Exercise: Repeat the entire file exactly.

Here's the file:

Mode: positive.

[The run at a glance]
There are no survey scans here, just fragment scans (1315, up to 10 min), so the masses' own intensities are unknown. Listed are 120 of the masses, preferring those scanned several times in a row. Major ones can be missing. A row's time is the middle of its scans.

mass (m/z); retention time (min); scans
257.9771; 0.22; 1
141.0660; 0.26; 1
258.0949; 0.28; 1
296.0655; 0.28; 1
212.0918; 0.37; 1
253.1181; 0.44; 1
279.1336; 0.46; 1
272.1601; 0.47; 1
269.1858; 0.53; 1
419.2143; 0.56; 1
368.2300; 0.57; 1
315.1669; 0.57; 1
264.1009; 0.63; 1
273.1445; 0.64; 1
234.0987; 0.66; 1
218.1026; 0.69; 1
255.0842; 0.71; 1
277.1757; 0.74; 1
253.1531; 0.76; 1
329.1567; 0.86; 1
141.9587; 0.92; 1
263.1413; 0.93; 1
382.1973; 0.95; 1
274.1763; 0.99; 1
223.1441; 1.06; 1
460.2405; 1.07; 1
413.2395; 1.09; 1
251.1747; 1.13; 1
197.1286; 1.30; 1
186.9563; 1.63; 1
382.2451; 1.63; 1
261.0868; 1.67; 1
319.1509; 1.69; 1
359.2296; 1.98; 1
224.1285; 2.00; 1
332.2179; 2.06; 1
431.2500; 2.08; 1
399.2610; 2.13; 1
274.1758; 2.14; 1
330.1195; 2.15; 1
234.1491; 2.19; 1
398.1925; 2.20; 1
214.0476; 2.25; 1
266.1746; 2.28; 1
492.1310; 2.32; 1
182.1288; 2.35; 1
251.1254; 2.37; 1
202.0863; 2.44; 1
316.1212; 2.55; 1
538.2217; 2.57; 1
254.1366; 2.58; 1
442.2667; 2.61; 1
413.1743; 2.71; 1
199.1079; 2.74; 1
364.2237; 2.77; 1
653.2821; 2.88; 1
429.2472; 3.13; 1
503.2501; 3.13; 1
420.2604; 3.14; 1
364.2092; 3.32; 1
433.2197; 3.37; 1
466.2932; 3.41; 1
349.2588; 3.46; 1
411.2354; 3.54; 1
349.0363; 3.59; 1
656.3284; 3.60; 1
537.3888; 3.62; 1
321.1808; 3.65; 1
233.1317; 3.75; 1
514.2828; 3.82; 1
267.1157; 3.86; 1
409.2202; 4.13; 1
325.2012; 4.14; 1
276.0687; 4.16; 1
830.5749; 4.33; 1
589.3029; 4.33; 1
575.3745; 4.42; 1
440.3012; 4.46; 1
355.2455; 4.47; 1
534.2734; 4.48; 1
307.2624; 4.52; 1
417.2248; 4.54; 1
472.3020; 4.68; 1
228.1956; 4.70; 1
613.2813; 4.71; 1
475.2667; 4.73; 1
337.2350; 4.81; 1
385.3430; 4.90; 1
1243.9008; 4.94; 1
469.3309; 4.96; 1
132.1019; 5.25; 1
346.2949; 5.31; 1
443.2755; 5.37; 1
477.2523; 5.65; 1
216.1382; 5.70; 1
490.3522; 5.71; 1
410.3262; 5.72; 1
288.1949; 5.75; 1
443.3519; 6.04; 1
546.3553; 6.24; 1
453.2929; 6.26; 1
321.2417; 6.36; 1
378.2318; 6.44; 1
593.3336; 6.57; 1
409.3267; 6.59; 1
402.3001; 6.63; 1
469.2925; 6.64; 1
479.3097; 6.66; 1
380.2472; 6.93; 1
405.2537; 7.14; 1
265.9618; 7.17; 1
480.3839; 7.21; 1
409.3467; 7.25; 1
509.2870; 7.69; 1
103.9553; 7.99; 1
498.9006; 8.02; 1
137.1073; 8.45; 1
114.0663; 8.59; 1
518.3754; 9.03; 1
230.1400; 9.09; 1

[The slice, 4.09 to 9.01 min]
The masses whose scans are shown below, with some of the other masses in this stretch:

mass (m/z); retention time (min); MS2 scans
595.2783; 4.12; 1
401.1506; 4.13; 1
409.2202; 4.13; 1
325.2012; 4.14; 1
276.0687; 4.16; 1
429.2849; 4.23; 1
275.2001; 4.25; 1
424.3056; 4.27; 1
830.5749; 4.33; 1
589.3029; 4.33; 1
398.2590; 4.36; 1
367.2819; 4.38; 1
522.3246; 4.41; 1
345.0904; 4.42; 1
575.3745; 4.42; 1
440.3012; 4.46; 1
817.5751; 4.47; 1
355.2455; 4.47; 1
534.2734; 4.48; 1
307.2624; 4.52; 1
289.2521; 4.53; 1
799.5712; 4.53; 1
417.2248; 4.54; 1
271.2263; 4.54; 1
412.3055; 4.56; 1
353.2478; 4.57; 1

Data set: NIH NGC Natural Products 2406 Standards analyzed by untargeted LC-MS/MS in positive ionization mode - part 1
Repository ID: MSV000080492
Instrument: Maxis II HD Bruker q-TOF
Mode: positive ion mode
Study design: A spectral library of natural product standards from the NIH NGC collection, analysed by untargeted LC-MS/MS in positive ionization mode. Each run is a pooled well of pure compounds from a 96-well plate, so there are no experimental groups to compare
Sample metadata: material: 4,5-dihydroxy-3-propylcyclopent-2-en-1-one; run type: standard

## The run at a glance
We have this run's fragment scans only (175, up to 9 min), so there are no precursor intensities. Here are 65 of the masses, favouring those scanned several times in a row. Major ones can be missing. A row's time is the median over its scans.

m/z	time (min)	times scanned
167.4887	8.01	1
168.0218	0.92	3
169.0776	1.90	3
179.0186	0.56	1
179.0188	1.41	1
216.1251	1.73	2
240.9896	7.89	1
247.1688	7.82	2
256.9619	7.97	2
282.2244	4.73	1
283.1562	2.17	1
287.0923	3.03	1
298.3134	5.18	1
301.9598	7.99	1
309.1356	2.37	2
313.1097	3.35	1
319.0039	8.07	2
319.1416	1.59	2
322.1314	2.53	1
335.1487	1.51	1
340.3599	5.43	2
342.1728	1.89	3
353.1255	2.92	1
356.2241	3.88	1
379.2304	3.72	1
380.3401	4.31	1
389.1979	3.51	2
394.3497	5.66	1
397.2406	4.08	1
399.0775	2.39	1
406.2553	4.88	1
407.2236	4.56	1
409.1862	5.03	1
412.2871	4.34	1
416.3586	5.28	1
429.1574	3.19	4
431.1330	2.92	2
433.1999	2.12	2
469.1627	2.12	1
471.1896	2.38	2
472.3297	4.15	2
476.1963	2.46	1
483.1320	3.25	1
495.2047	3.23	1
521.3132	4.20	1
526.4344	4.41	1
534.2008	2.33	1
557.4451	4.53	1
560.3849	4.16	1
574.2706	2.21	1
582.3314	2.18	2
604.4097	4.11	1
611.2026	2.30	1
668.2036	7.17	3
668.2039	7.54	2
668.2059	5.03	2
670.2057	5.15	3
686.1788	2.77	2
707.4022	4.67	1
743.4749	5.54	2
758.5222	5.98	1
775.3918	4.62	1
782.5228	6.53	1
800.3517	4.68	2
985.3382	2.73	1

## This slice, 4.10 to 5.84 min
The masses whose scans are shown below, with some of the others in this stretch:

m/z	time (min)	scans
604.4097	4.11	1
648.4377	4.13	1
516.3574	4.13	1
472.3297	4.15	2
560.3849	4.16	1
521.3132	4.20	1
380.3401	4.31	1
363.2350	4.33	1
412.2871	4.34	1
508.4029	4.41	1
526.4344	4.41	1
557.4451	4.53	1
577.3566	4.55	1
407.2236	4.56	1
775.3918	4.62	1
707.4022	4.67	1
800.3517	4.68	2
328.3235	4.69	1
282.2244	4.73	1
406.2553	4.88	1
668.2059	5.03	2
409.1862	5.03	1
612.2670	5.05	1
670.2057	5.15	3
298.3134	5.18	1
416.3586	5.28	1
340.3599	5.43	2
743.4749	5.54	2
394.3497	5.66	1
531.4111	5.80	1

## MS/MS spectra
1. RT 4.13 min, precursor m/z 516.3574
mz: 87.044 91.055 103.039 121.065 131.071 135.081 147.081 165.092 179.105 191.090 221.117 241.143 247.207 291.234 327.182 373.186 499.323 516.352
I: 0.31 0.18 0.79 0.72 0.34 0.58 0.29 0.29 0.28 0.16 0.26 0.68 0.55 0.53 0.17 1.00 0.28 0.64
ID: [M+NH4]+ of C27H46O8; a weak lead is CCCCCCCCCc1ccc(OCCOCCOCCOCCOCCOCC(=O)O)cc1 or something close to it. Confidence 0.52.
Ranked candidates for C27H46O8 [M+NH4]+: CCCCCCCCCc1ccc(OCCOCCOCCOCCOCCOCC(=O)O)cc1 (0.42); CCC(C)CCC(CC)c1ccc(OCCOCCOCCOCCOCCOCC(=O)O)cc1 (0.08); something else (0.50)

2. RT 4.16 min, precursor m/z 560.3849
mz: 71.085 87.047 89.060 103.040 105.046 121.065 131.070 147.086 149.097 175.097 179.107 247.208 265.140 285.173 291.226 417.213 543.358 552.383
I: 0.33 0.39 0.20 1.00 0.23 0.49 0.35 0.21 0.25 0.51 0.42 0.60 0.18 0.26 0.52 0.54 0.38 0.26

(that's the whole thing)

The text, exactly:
Mode: positive.

[The run at a glance]
There are no survey scans here, just fragment scans (1315, up to 10 min), so the masses' own intensities are unknown. Listed are 120 of the masses, preferring those scanned several times in a row. Major ones can be missing. A row's time is the middle of its scans.

mass (m/z); retention time (min); scans
257.9771; 0.22; 1
141.0660; 0.26; 1
258.0949; 0.28; 1
296.0655; 0.28; 1
212.0918; 0.37; 1
253.1181; 0.44; 1
279.1336; 0.46; 1
272.1601; 0.47; 1
269.1858; 0.53; 1
419.2143; 0.56; 1
368.2300; 0.57; 1
315.1669; 0.57; 1
264.1009; 0.63; 1
273.1445; 0.64; 1
234.0987; 0.66; 1
218.1026; 0.69; 1
255.0842; 0.71; 1
277.1757; 0.74; 1
253.1531; 0.76; 1
329.1567; 0.86; 1
141.9587; 0.92; 1
263.1413; 0.93; 1
382.1973; 0.95; 1
274.1763; 0.99; 1
223.1441; 1.06; 1
460.2405; 1.07; 1
413.2395; 1.09; 1
251.1747; 1.13; 1
197.1286; 1.30; 1
186.9563; 1.63; 1
382.2451; 1.63; 1
261.0868; 1.67; 1
319.1509; 1.69; 1
359.2296; 1.98; 1
224.1285; 2.00; 1
332.2179; 2.06; 1
431.2500; 2.08; 1
399.2610; 2.13; 1
274.1758; 2.14; 1
330.1195; 2.15; 1
234.1491; 2.19; 1
398.1925; 2.20; 1
214.0476; 2.25; 1
266.1746; 2.28; 1
492.1310; 2.32; 1
182.1288; 2.35; 1
251.1254; 2.37; 1
202.0863; 2.44; 1
316.1212; 2.55; 1
538.2217; 2.57; 1
254.1366; 2.58; 1
442.2667; 2.61; 1
413.1743; 2.71; 1
199.1079; 2.74; 1
364.2237; 2.77; 1
653.2821; 2.88; 1
429.2472; 3.13; 1
503.2501; 3.13; 1
420.2604; 3.14; 1
364.2092; 3.32; 1
433.2197; 3.37; 1
466.2932; 3.41; 1
349.2588; 3.46; 1
411.2354; 3.54; 1
349.0363; 3.59; 1
656.3284; 3.60; 1
537.3888; 3.62; 1
321.1808; 3.65; 1
233.1317; 3.75; 1
514.2828; 3.82; 1
267.1157; 3.86; 1
409.2202; 4.13; 1
325.2012; 4.14; 1
276.0687; 4.16; 1
830.5749; 4.33; 1
589.3029; 4.33; 1
575.3745; 4.42; 1
440.3012; 4.46; 1
355.2455; 4.47; 1
534.2734; 4.48; 1
307.2624; 4.52; 1
417.2248; 4.54; 1
472.3020; 4.68; 1
228.1956; 4.70; 1
613.2813; 4.71; 1
475.2667; 4.73; 1
337.2350; 4.81; 1
385.3430; 4.90; 1
1243.9008; 4.94; 1
469.3309; 4.96; 1
132.1019; 5.25; 1
346.2949; 5.31; 1
443.2755; 5.37; 1
477.2523; 5.65; 1
216.1382; 5.70; 1
490.3522; 5.71; 1
410.3262; 5.72; 1
288.1949; 5.75; 1
443.3519; 6.04; 1
546.3553; 6.24; 1
453.2929; 6.26; 1
321.2417; 6.36; 1
378.2318; 6.44; 1
593.3336; 6.57; 1
409.3267; 6.59; 1
402.3001; 6.63; 1
469.2925; 6.64; 1
479.3097; 6.66; 1
380.2472; 6.93; 1
405.2537; 7.14; 1
265.9618; 7.17; 1
480.3839; 7.21; 1
409.3467; 7.25; 1
509.2870; 7.69; 1
103.9553; 7.99; 1
498.9006; 8.02; 1
137.1073; 8.45; 1
114.0663; 8.59; 1
518.3754; 9.03; 1
230.1400; 9.09; 1

[The slice, 4.09 to 9.01 min]
The masses whose scans are shown below, with some of the other masses in this stretch:

mass (m/z); retention time (min); MS2 scans
595.2783; 4.12; 1
401.1506; 4.13; 1
409.2202; 4.13; 1
325.2012; 4.14; 1
276.0687; 4.16; 1
429.2849; 4.23; 1
275.2001; 4.25; 1
424.3056; 4.27; 1
830.5749; 4.33; 1
589.3029; 4.33; 1
398.2590; 4.36; 1
367.2819; 4.38; 1
522.3246; 4.41; 1
345.0904; 4.42; 1
575.3745; 4.42; 1
440.3012; 4.46; 1
817.5751; 4.47; 1
355.2455; 4.47; 1
534.2734; 4.48; 1
307.2624; 4.52; 1
289.2521; 4.53; 1
799.5712; 4.53; 1
417.2248; 4.54; 1
271.2263; 4.54; 1
412.3055; 4.56; 1
353.2478; 4.57; 1

Data set: NIH NGC Natural Products 2406 Standards analyzed by untargeted LC-MS/MS in positive ionization mode - part 1
Repository ID: MSV000080492
Instrument: Maxis II HD Bruker q-TOF
Mode: positive ion mode
Study design: A spectral library of natural product standards from the NIH NGC collection, analysed by untargeted LC-MS/MS in positive ionization mode. Each run is a pooled well of pure compounds from a 96-well plate, so there are no experimental groups to compare
Sample metadata: material: 4,5-dihydroxy-3-propylcyclopent-2-en-1-one; run type: standard

## The run at a glance
We have this run's fragment scans only (175, up to 9 min), so there are no precursor intensities. Here are 65 of the masses, favouring those scanned several times in a row. Major ones can be missing. A row's time is the median over its scans.

m/z	time (min)	times scanned
167.4887	8.01	1
168.0218	0.92	3
169.0776	1.90	3
179.0186	0.56	1
179.0188	1.41	1
216.1251	1.73	2
240.9896	7.89	1
247.1688	7.82	2
256.9619	7.97	2
282.2244	4.73	1
283.1562	2.17	1
287.0923	3.03	1
298.3134	5.18	1
301.9598	7.99	1
309.1356	2.37	2
313.1097	3.35	1
319.0039	8.07	2
319.1416	1.59	2
322.1314	2.53	1
335.1487	1.51	1
340.3599	5.43	2
342.1728	1.89	3
353.1255	2.92	1
356.2241	3.88	1
379.2304	3.72	1
380.3401	4.31	1
389.1979	3.51	2
394.3497	5.66	1
397.2406	4.08	1
399.0775	2.39	1
406.2553	4.88	1
407.2236	4.56	1
409.1862	5.03	1
412.2871	4.34	1
416.3586	5.28	1
429.1574	3.19	4
431.1330	2.92	2
433.1999	2.12	2
469.1627	2.12	1
471.1896	2.38	2
472.3297	4.15	2
476.1963	2.46	1
483.1320	3.25	1
495.2047	3.23	1
521.3132	4.20	1
526.4344	4.41	1
534.2008	2.33	1
557.4451	4.53	1
560.3849	4.16	1
574.2706	2.21	1
582.3314	2.18	2
604.4097	4.11	1
611.2026	2.30	1
668.2036	7.17	3
668.2039	7.54	2
668.2059	5.03	2
670.2057	5.15	3
686.1788	2.77	2
707.4022	4.67	1
743.4749	5.54	2
758.5222	5.98	1
775.3918	4.62	1
782.5228	6.53	1
800.3517	4.68	2
985.3382	2.73	1

## This slice, 4.10 to 5.84 min
The masses whose scans are shown below, with some of the others in this stretch:

m/z	time (min)	scans
604.4097	4.11	1
648.4377	4.13	1
516.3574	4.13	1
472.3297	4.15	2
560.3849	4.16	1
521.3132	4.20	1
380.3401	4.31	1
363.2350	4.33	1
412.2871	4.34	1
508.4029	4.41	1
526.4344	4.41	1
557.4451	4.53	1
577.3566	4.55	1
407.2236	4.56	1
775.3918	4.62	1
707.4022	4.67	1
800.3517	4.68	2
328.3235	4.69	1
282.2244	4.73	1
406.2553	4.88	1
668.2059	5.03	2
409.1862	5.03	1
612.2670	5.05	1
670.2057	5.15	3
298.3134	5.18	1
416.3586	5.28	1
340.3599	5.43	2
743.4749	5.54	2
394.3497	5.66	1
531.4111	5.80	1

## MS/MS spectra
1. RT 4.13 min, precursor m/z 516.3574
mz: 87.044 91.055 103.039 121.065 131.071 135.081 147.081 165.092 179.105 191.090 221.117 241.143 247.207 291.234 327.182 373.186 499.323 516.352
I: 0.31 0.18 0.79 0.72 0.34 0.58 0.29 0.29 0.28 0.16 0.26 0.68 0.55 0.53 0.17 1.00 0.28 0.64
ID: [M+NH4]+ of C27H46O8; a weak lead is CCCCCCCCCc1ccc(OCCOCCOCCOCCOCCOCC(=O)O)cc1 or something close to it. Confidence 0.52.
Ranked candidates for C27H46O8 [M+NH4]+: CCCCCCCCCc1ccc(OCCOCCOCCOCCOCCOCC(=O)O)cc1 (0.42); CCC(C)CCC(CC)c1ccc(OCCOCCOCCOCCOCCOCC(=O)O)cc1 (0.08); something else (0.50)

2. RT 4.16 min, precursor m/z 560.3849
mz: 71.085 87.047 89.060 103.040 105.046 121.065 131.070 147.086 149.097 175.097 179.107 247.208 265.140 285.173 291.226 417.213 543.358 552.383
I: 0.33 0.39 0.20 1.00 0.23 0.49 0.35 0.21 0.25 0.51 0.42 0.60 0.18 0.26 0.52 0.54 0.38 0.26